Bank CEOs missed the mark in forecasting the destructive path of today's credit crisis. That's why we shouldn't take too seriously their predictions that it is almost over.
Some of Wall Street's biggest names have been proclaiming in recent weeks that the worst of the financial market turmoil is likely done. JPMorgan Chase's Jamie Dimon thinks it is "maybe 75 percent to 80 percent over," while Goldman Sachs' Lloyd Blankfein says "we're closer to the end than the beginning."
Those kind of comments helped put a positive spin on what otherwise would have been a tough earnings season for financial companies, which have tallied huge losses as mortgage and other debt woes continued to weigh on their businesses.
It's in the CEOs' best interests to steer sentiment higher. If people feel better about the state of the economy or financial markets, that will lead to more deals or stock trading and will boost bank profits.
The data don't back up their happy views, however. We're stuck in a housing downturn, mortgage defaults continue to soar and inflation is hurting businesses and consumers.
Credit-risk worries, which have ravaged financial markets since last summer, haven't diminished. The gap between the interest rate on the three-month Treasury bills and the three-month London Interbank Offered Rate — referred to as the closely watched "TED" spread — has been widening, indicating that lenders are avoiding risk.
The credit crisis has led to more than $200-billion in write-downs taken by banks and financial firms over the past year — far more than anyone had expected, given the optimism of those companies' CEOs last summer.
In June, Bear Stearns CFO Sam Molinaro talked about how the high level of subprime mortgage defaults hadn't "spilled" into other areas of the market. Merrill Lynch CEO Stan O'Neal said the subprime crisis was "reasonably well contained."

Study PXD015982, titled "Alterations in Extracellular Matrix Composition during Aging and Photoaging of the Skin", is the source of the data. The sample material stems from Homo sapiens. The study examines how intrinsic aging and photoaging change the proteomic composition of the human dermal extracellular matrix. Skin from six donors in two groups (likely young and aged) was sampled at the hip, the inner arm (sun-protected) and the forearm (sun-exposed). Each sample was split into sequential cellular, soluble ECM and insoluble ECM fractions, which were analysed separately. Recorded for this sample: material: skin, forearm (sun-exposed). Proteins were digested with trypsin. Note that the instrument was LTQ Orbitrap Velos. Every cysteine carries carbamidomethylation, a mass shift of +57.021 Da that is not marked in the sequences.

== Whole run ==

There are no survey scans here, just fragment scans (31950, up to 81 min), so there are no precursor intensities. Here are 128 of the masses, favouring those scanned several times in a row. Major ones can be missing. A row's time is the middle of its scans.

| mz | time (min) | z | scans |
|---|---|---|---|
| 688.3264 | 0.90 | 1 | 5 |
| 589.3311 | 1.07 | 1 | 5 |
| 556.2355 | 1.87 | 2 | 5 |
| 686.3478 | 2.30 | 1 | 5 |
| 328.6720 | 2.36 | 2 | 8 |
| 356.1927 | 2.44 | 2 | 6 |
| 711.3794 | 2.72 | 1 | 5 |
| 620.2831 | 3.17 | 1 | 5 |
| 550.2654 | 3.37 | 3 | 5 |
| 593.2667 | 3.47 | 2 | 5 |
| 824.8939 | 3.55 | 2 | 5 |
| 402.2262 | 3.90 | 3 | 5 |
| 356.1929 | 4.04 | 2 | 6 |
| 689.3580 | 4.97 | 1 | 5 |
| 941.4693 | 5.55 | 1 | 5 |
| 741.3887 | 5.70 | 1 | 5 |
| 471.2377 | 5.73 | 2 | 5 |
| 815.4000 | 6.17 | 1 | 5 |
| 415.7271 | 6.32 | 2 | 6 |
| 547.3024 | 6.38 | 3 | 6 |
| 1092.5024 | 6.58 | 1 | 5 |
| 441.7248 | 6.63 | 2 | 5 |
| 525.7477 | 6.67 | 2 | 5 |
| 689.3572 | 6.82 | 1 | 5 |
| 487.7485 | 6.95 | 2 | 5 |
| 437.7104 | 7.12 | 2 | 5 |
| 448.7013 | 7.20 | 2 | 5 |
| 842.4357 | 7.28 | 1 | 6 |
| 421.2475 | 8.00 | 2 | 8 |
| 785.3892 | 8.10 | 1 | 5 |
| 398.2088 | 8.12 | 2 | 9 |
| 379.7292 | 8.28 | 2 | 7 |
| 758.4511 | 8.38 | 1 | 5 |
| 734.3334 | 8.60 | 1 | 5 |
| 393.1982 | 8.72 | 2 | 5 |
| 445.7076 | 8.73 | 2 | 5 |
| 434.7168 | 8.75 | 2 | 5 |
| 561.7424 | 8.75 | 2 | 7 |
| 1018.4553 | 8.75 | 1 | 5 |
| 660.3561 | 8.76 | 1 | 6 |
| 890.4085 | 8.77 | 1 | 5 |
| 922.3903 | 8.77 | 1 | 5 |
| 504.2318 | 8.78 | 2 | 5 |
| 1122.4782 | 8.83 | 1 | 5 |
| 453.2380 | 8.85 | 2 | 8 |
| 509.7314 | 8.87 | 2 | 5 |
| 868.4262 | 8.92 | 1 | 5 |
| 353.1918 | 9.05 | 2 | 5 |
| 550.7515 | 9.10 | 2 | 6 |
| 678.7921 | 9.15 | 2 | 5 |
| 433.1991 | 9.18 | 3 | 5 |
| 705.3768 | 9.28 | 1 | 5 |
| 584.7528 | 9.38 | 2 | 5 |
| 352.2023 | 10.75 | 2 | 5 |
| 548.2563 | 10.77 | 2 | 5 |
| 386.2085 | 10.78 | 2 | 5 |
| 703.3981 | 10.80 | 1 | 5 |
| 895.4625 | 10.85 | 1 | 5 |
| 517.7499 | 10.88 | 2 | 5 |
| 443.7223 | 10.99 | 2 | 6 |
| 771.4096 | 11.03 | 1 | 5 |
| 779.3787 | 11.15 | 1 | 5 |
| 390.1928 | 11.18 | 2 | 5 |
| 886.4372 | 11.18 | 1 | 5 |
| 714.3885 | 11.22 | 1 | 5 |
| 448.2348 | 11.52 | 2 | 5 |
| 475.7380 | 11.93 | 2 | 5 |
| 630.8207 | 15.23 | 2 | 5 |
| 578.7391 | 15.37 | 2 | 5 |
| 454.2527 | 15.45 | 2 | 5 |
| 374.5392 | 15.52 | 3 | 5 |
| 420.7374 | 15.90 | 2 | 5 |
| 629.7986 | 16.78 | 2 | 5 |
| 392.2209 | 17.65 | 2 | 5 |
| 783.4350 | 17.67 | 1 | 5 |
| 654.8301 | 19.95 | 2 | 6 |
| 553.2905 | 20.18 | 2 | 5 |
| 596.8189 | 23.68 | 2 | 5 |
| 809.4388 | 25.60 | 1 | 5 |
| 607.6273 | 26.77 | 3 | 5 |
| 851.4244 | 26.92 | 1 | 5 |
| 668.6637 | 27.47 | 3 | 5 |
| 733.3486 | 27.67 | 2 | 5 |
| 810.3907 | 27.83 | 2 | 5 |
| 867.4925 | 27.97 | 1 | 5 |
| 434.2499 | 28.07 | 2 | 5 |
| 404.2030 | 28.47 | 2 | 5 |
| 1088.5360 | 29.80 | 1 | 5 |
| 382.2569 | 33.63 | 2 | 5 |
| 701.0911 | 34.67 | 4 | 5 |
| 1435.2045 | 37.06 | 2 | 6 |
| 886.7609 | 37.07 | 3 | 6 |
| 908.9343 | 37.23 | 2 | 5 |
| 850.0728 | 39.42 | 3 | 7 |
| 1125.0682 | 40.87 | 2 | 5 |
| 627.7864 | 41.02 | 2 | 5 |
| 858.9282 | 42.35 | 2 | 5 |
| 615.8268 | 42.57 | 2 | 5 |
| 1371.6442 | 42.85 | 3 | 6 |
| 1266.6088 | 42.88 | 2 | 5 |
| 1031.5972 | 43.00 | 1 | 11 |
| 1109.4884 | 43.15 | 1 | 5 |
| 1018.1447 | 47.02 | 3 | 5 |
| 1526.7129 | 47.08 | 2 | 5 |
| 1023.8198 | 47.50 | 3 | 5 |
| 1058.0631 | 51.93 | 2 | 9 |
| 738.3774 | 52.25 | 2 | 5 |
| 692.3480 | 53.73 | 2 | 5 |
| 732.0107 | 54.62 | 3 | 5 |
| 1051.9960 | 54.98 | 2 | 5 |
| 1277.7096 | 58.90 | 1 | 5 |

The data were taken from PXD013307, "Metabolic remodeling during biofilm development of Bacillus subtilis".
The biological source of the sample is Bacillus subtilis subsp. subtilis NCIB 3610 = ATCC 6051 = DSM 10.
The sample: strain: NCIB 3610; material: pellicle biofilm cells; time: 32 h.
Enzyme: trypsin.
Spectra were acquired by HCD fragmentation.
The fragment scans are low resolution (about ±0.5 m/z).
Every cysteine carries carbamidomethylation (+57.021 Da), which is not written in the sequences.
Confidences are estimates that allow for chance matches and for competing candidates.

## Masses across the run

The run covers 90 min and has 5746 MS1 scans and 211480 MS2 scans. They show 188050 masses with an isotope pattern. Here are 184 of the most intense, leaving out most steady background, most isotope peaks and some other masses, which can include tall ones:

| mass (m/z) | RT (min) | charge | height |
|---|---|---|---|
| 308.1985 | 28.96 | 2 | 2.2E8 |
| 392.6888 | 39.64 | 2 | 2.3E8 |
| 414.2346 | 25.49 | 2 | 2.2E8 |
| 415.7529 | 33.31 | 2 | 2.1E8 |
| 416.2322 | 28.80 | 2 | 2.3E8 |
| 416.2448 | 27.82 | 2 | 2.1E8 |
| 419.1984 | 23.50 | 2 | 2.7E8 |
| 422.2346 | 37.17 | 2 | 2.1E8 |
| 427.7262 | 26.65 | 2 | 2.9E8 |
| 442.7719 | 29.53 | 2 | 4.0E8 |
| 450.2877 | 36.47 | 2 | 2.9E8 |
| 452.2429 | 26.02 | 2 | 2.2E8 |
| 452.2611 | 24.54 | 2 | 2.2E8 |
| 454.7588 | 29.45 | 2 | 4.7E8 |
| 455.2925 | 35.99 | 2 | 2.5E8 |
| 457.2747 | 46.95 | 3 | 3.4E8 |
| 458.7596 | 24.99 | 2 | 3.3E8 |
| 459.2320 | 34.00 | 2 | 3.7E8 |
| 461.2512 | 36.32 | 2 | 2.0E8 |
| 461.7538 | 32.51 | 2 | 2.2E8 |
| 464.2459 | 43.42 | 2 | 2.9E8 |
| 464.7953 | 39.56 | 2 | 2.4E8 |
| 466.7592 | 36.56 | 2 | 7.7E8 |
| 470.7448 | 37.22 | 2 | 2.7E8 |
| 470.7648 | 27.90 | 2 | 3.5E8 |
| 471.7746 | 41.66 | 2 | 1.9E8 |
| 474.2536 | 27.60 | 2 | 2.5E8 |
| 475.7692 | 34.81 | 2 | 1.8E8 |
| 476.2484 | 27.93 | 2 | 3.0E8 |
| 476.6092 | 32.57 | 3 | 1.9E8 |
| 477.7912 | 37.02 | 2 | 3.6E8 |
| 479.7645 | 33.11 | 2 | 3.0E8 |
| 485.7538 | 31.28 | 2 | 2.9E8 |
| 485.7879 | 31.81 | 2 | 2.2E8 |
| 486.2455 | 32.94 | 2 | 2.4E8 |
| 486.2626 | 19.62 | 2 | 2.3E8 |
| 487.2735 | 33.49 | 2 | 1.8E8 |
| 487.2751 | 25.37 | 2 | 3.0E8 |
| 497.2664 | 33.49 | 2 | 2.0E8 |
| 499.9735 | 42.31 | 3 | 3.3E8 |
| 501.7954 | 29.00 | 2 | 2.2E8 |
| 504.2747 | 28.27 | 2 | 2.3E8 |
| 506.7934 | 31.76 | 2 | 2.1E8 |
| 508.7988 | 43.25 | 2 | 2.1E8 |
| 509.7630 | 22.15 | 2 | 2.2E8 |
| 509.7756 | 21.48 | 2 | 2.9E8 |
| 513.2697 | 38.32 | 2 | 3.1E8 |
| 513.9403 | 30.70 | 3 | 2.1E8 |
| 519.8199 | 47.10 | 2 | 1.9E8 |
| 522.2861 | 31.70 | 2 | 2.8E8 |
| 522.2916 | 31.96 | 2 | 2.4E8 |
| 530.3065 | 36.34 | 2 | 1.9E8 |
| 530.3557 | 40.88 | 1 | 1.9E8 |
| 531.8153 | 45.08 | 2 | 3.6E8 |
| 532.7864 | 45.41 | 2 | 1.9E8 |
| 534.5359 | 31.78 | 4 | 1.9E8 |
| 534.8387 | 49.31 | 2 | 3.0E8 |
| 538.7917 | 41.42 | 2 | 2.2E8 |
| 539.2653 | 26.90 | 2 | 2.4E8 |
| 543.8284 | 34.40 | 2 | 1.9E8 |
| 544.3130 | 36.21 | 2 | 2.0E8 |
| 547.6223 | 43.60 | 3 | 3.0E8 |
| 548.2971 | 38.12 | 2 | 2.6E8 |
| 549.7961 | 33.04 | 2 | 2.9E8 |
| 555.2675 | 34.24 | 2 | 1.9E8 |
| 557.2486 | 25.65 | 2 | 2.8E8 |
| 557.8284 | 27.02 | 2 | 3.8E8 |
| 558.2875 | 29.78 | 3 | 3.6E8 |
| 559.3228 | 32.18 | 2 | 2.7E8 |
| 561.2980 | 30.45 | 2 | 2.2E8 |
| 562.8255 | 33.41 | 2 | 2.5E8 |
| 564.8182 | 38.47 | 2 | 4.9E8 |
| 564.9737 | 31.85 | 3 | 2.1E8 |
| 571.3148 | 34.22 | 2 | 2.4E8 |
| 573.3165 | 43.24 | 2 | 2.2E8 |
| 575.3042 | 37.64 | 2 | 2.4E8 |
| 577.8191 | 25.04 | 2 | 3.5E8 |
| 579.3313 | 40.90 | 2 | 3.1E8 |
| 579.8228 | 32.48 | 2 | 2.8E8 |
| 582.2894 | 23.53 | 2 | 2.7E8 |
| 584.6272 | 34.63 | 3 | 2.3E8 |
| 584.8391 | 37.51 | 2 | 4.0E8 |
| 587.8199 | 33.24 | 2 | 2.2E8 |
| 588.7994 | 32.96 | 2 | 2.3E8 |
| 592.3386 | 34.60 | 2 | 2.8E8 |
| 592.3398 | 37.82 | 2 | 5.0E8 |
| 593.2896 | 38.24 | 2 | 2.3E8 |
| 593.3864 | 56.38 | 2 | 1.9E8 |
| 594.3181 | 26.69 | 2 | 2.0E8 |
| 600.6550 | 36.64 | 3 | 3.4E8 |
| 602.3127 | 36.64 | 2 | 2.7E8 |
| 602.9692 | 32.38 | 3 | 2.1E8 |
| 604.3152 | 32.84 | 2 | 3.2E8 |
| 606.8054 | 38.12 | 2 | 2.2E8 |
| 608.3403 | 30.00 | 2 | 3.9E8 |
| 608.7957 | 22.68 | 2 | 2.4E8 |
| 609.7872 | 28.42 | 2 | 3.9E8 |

And in July Citigroup's CEO Chuck Prince said: "When the music stops in terms of liquidity, things will be complicated. But as long as the music is playing, you've got to get up and dance. We're still dancing."
All those executives are out of work.
By August, risk aversion spread through the marketplace, and has since paralyzed credit markets and caused a tightening of lending standards.
That's why we might want to listen cautiously to what the bank CEOs are saying. Richard Fuld, CEO of Lehman Brothers, commented at the company's annual meeting that the worst is "behind us." Morgan Stanley CEO John Mack told investors that the collapse of the U.S. subprime market has reached its eighth inning or maybe the "top of the ninth."
Weighing against that are findings of a new CEO survey from the Financial Services Forum, which represents 20 of the largest U.S. financial companies. The survey showed that executives by a wide margin believed the credit turmoil has far to go; one in three of those CEOs polled put the likelihood of a recession at 100 percent.
Among the trade group's members is Merrill Lynch CEO John Thain, who reported on Thursday that the investment bank had a $2.14-billion first-quarter loss and write-downs of $6.5-billion on its debt including mortgage-related securities and leveraged loans.
"I hope those who say we are at the end are correct. I am somewhat more skeptical," Thain told the Financial Times.
Last summer, Bank of America's Ken Lewis seemed confident that the end was nearing for the housing slump. On Monday, the Charlotte, N.C., bank said its profits tumbled 77 percent in the first quarter because of trading losses and a $3.3-billion increase in reserves for problem loans.
Forget about ninth, or even eighth inning. Maybe we haven't even gotten to the seventh inning stretch.